It seems hard to understand at times. Even for one who strives to own a proper Biblical attitude toward others.
Mike recently spoke with one of his professors on such a topic. The professors response was that it's because they (miserable-feeling Christians) have once tasted the sweetness of Christ and know they are no longer living in fellowship with the supplier of that great sweetness.
In the book I'm currently reading, I came across a quote by Amy Carmichael that seems to support that same idea:
If we would walk with an ungrieved Lord we must never let the fear of being thought "hard" or, far more subtle temptation, the fear of pain for a younger one whom we love, cause us to influence that one to choose the natural rather than the spiritual. If once a soul has entered the path where the Spirit, not the flesh, is guide, God does not lightly pass over such a lapse. Men may praise it; God condemns it; and those who know their Father know the bitterness of the hiding of His face.I believe it's the moment we hide His face, that we find misery. And thus, we feel, the whole world should partake in such a state.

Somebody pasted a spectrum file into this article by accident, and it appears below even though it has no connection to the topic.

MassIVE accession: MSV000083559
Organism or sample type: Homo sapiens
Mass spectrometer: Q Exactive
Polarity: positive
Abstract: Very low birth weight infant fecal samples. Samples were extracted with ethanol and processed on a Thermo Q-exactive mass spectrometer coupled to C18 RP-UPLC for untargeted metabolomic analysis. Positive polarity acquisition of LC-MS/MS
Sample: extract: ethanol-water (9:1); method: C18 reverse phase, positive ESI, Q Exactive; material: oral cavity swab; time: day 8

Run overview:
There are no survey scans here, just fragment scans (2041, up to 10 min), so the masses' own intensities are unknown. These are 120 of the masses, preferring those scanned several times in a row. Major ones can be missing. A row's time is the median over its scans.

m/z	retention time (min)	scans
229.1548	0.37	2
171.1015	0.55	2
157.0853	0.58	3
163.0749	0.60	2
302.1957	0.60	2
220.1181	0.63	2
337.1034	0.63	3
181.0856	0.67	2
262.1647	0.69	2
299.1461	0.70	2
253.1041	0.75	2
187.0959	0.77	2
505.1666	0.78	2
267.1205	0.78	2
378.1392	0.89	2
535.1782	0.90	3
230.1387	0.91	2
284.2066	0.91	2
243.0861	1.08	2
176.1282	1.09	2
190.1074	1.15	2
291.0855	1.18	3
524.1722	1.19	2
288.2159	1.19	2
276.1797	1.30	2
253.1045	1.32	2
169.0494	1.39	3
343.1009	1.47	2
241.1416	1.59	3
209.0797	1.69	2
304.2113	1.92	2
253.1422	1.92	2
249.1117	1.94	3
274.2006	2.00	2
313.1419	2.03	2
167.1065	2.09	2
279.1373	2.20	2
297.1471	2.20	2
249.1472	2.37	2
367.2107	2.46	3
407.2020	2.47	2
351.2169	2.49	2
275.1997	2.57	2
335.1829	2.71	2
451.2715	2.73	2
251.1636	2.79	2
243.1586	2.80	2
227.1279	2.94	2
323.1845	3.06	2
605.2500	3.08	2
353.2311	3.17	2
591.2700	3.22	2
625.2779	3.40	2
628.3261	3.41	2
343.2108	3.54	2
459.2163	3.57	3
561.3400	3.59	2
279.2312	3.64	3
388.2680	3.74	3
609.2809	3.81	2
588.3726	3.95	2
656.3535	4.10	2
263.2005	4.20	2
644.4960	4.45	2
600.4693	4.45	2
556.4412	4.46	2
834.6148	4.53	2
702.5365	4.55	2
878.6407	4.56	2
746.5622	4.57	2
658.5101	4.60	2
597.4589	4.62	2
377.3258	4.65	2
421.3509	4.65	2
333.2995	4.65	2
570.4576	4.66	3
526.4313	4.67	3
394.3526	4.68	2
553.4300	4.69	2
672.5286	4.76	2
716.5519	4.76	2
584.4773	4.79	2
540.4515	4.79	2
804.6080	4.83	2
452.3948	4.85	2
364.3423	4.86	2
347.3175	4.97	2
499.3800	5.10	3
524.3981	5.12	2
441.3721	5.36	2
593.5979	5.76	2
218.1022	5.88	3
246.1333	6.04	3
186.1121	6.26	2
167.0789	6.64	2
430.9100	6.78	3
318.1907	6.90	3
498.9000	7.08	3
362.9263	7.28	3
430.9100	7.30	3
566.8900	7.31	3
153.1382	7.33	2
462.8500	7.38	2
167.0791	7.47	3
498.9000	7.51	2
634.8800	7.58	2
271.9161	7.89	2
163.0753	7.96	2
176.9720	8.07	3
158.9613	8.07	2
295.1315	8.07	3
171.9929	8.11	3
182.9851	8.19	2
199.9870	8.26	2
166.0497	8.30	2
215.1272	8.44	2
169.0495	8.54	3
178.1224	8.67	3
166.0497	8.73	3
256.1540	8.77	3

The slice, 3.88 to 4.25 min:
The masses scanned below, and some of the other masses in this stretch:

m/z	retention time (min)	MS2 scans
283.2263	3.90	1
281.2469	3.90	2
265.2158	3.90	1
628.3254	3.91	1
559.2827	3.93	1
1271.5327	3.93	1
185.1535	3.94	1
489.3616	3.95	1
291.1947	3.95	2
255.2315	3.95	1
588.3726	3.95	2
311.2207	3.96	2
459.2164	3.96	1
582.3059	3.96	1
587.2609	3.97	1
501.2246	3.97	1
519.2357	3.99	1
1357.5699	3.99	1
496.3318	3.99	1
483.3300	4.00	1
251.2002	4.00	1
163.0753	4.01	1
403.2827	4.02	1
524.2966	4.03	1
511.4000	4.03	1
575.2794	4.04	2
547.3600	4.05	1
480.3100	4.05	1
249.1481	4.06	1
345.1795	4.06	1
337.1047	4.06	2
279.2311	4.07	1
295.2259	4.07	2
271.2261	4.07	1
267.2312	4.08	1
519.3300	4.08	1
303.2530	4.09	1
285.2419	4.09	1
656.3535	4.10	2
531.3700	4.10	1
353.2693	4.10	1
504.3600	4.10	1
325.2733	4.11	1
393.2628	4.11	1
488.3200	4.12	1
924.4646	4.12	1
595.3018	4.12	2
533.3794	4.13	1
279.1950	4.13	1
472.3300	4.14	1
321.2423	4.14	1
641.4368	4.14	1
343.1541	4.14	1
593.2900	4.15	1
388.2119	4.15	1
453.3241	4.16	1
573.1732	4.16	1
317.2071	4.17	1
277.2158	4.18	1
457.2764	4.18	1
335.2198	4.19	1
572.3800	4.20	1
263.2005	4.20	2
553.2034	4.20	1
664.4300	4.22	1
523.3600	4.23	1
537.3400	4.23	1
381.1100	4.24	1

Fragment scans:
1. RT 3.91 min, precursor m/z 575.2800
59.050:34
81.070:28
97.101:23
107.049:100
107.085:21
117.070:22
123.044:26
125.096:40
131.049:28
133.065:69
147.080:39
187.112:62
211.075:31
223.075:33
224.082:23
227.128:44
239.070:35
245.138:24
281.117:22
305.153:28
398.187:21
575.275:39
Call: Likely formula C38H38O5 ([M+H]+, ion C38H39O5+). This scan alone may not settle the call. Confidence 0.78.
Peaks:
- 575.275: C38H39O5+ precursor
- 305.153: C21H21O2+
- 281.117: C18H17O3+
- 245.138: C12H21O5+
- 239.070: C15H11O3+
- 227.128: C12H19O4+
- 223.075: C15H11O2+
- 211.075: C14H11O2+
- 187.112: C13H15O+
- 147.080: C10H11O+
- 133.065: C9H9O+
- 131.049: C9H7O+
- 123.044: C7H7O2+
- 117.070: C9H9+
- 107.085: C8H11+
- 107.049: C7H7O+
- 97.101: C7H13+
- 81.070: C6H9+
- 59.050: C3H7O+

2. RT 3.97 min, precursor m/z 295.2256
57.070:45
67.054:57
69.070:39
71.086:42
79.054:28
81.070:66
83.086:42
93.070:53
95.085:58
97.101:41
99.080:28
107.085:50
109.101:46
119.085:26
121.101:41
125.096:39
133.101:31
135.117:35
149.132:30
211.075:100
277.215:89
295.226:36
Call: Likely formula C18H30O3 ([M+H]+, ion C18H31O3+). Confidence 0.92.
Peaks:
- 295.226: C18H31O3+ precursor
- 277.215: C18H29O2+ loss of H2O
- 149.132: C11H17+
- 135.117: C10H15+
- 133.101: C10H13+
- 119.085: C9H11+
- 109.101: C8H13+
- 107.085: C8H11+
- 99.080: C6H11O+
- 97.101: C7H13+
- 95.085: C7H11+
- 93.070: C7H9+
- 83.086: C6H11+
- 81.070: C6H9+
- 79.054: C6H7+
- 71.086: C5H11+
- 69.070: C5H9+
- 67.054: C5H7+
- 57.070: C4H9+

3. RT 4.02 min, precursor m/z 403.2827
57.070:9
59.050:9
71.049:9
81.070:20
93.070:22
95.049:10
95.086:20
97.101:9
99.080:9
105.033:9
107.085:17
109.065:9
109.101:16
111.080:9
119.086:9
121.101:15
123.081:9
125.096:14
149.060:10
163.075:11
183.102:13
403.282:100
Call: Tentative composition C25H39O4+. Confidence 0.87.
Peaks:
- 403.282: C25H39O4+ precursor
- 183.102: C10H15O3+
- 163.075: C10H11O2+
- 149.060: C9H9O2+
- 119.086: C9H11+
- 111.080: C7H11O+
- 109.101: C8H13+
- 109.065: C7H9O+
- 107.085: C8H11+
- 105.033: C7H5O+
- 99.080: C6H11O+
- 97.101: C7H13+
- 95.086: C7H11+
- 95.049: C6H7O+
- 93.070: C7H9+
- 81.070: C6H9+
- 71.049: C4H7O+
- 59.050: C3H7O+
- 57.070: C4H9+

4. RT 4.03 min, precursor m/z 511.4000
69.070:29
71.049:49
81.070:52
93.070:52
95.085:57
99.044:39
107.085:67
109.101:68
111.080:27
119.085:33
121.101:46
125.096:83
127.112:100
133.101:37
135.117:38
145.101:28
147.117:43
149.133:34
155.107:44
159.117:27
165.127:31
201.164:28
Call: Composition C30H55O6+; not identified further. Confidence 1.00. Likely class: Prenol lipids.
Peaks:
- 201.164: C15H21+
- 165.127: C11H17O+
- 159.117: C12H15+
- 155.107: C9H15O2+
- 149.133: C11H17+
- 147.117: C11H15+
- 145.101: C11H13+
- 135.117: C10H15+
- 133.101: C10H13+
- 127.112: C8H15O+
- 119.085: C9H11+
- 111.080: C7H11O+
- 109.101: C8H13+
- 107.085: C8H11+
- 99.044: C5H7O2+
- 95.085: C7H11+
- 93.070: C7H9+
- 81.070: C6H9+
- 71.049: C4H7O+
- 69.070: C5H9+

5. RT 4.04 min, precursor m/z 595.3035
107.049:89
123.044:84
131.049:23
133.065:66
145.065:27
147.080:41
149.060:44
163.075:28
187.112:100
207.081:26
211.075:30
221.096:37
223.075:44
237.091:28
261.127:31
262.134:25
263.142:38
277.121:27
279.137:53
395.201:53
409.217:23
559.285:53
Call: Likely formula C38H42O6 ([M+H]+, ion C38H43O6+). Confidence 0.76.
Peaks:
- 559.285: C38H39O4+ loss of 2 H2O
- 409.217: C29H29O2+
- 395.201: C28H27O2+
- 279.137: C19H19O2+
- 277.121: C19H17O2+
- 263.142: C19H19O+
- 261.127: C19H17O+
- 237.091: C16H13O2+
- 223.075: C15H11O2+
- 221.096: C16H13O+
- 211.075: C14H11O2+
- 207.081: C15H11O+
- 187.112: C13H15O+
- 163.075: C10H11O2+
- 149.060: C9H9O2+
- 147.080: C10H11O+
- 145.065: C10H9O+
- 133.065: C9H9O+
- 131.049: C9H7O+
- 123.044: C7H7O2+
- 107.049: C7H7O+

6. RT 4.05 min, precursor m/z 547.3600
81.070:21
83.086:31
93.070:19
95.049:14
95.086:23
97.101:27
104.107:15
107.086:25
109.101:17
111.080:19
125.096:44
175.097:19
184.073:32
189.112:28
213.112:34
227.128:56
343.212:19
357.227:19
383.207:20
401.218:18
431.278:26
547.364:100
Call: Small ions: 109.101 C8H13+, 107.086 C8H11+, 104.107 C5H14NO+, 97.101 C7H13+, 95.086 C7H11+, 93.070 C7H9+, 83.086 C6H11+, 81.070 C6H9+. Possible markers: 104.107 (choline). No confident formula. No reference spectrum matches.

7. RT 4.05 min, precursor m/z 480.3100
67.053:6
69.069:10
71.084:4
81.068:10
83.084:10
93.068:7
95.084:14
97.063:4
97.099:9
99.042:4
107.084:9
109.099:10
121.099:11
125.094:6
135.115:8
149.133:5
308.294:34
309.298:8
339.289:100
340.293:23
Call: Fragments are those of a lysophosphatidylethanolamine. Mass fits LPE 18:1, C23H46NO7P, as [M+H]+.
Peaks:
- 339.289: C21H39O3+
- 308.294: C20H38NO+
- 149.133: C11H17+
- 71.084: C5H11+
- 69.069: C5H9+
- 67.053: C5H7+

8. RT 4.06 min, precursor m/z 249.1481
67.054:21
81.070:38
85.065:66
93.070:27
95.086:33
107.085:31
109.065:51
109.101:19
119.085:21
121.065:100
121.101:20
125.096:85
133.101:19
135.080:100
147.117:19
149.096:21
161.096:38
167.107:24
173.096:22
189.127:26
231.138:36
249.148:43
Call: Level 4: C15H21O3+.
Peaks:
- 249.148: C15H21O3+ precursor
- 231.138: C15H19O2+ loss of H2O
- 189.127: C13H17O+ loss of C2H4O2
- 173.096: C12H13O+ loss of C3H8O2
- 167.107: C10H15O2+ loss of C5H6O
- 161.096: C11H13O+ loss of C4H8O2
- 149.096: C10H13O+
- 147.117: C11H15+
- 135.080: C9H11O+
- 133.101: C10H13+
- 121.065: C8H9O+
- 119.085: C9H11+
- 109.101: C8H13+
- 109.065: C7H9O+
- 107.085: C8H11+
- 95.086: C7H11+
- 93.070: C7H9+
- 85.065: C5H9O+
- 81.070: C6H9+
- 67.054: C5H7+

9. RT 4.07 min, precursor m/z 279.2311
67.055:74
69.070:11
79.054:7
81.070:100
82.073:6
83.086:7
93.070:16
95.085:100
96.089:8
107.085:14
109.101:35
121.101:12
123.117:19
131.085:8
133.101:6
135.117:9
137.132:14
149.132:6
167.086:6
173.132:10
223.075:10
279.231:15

When you come across a miserable Christian, do not be tempted to believe it is you who has caused their contempt. It is their own choosing. And to walk with the Lord, in front of them, with a fast and strong stride, reminds them of the sweetness that now barely still lingers on their bitter, backslidden lips.
Oh taste and see that the Lord is good!